Robert McCall (Denzel Washington) had quit his mysterious past to find a quiet life working at the Home Mart in Boston. But, when he meets Teri (Chloe Grace Moretz), a girl owned by the Russian mob, he knows he must return to that past one more time. He is a man with a particular set of skills and he will use them as “The Equalizer.”
This is not the kind of film to take a date on. “The Equalizer,” based on the 1985 television series starring Edward Woodward and adapted for the big screen by Richard Wenk and directed by Antoine Fuqua (“Training Day” which earned Washington his Best Actor Oscar), is a high octane action thriller with an impressive body count of Chechen mobsters that rivals Liam Neeson’s in “Taken.” And, it will be compared with that 2008 revenge flick. But, there is a big difference between the two.
For the first 20 or so minutes of “The Equalizer” has us watching Robert go through his meticulous daily routine: dress, have breakfast, take the T to his 40 hour a week job, a regular visit to a local diner where he reads a book and drinks a cup of tea, then home again. The routine changes though when a young hooker in the diner, Teri (Chloe Grace Moretz), talks to him about the book he is reading. When they meet again, her face is badly bruised and she is ordered by her pimp, Slavi (David Meunier), to turn a trick she does not want to. The next thing McCall knows, Teri is lying in a local hospital brutally beaten and near death. This is where “The Equalizer” takes off.
Instead of a revenge-seeking dad trying to get his daughter back from the mob, Robert is a cross between an avenging angel and Robin Hood, but with a propensity for taking out the bad guys in inventive and varied ways. Once McCall unleashes his special skills, the film takes a relentless and uber-violent path as he steadily climbs the Chechen mob ladder to decimate the bad guys and make the world right. Robert McCall is an unstoppable human superhero and killing machine.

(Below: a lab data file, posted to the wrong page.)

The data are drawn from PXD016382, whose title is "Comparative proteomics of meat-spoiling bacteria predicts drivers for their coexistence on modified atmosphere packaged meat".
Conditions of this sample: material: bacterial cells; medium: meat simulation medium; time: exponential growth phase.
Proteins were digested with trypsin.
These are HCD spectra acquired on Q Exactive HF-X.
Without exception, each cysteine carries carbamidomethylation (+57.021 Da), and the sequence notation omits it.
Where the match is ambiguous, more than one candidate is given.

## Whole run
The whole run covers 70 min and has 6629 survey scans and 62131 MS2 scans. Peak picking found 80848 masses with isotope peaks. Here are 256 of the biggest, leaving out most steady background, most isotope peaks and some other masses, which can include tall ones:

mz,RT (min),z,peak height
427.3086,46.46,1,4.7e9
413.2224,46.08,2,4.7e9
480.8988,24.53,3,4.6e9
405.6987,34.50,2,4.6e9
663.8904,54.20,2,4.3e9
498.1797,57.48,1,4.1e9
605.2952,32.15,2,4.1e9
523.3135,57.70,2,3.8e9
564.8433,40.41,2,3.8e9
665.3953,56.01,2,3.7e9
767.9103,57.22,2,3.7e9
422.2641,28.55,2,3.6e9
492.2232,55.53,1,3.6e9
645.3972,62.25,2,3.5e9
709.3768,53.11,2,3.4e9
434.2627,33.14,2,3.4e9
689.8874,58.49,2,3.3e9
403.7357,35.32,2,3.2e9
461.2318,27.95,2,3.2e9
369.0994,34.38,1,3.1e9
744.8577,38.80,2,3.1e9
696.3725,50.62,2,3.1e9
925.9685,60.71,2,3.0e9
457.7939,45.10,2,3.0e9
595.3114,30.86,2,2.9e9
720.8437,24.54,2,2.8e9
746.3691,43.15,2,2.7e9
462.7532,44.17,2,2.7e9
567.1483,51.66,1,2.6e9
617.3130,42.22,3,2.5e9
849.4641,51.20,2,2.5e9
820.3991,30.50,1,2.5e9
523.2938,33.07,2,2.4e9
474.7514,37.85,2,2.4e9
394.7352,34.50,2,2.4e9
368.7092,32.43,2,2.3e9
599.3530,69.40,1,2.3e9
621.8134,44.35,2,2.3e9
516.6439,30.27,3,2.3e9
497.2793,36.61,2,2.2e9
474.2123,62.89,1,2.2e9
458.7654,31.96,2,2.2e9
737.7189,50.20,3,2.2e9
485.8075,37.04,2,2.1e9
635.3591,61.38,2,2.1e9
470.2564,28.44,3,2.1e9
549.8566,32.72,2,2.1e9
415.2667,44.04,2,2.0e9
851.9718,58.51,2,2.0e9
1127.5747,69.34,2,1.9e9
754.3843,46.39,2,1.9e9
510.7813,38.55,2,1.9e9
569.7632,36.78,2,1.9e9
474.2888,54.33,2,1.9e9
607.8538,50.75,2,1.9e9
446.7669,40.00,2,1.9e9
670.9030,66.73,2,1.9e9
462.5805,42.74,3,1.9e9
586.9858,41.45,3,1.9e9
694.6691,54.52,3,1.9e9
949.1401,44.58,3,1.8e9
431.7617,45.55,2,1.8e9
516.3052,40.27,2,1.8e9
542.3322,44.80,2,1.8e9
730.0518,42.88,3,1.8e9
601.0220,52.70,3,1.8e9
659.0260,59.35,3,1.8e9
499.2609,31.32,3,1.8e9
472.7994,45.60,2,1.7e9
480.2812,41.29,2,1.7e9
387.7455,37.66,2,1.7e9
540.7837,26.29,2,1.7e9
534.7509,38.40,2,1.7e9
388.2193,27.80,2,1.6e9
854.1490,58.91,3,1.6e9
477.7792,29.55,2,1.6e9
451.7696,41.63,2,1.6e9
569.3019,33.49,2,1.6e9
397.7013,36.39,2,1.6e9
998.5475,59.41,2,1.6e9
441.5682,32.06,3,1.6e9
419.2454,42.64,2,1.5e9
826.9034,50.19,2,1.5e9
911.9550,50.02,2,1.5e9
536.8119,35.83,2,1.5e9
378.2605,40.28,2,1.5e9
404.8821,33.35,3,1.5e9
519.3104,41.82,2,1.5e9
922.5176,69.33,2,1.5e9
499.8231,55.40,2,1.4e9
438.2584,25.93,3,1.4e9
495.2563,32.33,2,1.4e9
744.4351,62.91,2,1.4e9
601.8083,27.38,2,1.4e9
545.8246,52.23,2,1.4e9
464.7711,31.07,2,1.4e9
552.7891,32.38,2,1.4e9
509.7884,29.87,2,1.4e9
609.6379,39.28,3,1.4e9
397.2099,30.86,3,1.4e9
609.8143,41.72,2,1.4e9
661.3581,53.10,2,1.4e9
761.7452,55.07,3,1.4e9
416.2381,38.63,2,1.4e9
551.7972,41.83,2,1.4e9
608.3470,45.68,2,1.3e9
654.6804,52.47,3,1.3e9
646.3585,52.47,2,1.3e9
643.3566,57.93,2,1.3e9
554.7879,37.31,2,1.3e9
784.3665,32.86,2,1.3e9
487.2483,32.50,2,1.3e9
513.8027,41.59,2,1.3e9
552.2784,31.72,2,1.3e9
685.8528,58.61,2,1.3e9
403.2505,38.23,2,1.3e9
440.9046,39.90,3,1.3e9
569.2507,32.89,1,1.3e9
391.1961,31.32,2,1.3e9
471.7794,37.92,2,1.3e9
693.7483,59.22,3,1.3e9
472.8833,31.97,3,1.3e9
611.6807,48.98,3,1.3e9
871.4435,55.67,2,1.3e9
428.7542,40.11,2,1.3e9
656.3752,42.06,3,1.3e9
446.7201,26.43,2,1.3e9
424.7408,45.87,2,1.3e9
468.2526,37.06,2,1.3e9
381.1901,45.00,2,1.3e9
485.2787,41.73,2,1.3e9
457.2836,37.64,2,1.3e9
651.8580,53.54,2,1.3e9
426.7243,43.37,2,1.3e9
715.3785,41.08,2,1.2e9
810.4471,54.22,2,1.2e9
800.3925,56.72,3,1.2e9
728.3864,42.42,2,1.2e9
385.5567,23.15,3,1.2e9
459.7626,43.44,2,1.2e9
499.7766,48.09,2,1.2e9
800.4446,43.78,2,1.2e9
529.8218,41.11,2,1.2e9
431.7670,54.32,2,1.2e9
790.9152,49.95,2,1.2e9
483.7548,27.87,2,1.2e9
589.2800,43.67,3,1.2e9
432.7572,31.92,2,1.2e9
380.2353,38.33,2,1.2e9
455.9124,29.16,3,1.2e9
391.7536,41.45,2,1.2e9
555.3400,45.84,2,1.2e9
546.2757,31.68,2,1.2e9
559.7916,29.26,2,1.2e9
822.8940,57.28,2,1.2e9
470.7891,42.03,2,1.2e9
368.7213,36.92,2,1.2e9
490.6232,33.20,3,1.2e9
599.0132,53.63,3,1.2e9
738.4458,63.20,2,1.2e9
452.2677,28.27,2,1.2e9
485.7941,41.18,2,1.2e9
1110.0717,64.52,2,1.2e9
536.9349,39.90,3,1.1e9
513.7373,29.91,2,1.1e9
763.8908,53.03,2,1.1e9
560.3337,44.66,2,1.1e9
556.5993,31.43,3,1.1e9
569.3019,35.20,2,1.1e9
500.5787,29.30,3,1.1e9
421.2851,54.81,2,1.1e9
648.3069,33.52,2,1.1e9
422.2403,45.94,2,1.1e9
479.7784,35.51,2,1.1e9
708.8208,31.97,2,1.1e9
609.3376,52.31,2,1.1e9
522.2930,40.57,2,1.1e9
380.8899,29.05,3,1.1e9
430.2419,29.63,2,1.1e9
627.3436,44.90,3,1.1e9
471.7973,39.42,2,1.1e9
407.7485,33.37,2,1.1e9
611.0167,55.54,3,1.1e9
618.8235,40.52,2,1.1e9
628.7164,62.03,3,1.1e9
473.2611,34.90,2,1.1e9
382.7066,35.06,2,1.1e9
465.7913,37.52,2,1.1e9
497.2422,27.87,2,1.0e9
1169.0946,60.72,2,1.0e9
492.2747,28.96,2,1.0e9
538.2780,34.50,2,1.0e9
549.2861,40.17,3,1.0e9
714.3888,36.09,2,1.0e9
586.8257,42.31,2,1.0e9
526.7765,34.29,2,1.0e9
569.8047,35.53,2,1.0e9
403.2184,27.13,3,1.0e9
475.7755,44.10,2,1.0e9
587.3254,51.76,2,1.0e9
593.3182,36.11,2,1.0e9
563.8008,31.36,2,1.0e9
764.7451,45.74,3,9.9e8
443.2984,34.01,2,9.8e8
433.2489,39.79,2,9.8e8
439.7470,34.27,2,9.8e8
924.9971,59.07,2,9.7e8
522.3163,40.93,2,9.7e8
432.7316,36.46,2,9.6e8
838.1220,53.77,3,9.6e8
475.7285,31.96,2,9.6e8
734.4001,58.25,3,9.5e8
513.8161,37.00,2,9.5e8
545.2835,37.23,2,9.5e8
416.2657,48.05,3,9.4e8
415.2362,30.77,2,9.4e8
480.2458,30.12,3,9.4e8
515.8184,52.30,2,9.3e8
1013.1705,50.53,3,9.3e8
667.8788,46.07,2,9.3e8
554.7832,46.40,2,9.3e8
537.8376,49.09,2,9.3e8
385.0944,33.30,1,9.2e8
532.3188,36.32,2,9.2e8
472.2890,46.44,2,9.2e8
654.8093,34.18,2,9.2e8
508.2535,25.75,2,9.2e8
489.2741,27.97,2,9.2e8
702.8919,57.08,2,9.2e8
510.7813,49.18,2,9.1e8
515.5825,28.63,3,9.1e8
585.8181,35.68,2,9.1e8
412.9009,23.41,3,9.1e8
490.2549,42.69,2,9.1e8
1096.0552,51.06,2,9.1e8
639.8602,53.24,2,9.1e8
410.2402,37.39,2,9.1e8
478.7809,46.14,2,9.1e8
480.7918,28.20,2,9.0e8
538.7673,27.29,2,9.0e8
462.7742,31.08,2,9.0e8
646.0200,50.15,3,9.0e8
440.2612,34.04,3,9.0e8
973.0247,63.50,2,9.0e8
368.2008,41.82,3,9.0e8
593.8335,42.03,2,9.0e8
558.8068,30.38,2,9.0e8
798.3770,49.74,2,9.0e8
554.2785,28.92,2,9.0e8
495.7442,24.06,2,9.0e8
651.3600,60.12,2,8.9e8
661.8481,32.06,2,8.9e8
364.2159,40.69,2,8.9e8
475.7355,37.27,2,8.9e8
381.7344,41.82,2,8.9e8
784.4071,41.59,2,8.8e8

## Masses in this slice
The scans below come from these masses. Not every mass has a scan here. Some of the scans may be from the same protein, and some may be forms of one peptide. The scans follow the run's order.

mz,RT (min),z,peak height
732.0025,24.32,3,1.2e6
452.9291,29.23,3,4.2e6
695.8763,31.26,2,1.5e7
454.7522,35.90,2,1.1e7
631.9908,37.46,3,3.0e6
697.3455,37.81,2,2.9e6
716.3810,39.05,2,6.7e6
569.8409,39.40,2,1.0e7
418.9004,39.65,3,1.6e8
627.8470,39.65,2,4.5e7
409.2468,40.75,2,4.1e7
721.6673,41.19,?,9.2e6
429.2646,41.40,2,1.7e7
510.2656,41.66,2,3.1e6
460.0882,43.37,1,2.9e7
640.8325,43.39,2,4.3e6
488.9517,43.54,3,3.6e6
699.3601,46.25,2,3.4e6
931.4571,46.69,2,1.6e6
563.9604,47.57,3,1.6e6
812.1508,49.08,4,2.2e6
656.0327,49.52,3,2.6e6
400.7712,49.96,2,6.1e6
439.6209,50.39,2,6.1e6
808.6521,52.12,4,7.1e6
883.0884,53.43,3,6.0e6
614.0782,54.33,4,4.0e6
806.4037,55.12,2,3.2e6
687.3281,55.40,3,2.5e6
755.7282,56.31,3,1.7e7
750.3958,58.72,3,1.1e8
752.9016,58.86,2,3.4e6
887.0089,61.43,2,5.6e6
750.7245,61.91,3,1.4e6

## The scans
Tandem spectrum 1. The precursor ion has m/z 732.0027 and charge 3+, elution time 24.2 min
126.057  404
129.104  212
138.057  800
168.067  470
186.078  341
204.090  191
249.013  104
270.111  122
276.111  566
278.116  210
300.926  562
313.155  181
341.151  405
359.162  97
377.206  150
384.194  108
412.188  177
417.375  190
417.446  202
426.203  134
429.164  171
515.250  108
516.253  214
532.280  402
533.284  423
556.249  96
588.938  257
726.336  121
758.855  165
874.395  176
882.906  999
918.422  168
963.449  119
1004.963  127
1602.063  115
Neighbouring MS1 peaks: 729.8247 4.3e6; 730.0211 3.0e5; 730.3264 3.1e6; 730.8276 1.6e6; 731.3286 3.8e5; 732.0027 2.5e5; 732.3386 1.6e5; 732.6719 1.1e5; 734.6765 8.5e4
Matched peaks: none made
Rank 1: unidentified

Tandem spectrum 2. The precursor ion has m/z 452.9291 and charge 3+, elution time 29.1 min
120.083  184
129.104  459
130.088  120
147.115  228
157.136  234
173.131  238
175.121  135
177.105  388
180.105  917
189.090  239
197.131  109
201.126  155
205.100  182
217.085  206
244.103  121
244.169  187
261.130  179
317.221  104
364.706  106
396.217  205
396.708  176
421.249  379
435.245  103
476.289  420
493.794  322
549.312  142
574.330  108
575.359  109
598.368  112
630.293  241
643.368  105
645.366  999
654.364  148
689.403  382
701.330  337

“The Equalizer” is not a stretch for its star, Washington, but he does inhabit his character and helps you suspend disbelief over his one-man army skills to face and conquer any number of bad guys. Martin Csokas as the Chechen mob kingpin’s chief henchman, Teddy, is Robert’s opposite and almost as relentless as his good-hearted opponent. Chloe Grace Moritz, as Teri, is only onscreen for the story setup and its epilogue – without much presence – and is third billed. That makes sense, I guess, since the rest of the cast are mainly the fodder for Robert’s vengeance.
Antoine Fuqua’s first-rate action direction and Richard Wenk’s taut script is well-complemented by lenser Mauro Fiore, who uses his cameras in imaginative ways to depict the violence that Robert unleashes. “The Equalizer” will have a particular hook for Boston area ticket-buyers with its opening shot of the Zachem Bridge and its use of many locales around the Hub, much like Martin Scorcese’s “The Departed (2006).” and Clint Eastwood’s “Mystic River (2003).” One thing I can say about the film, it is always exciting and never boring. I give it a B..
Laura did not see this film.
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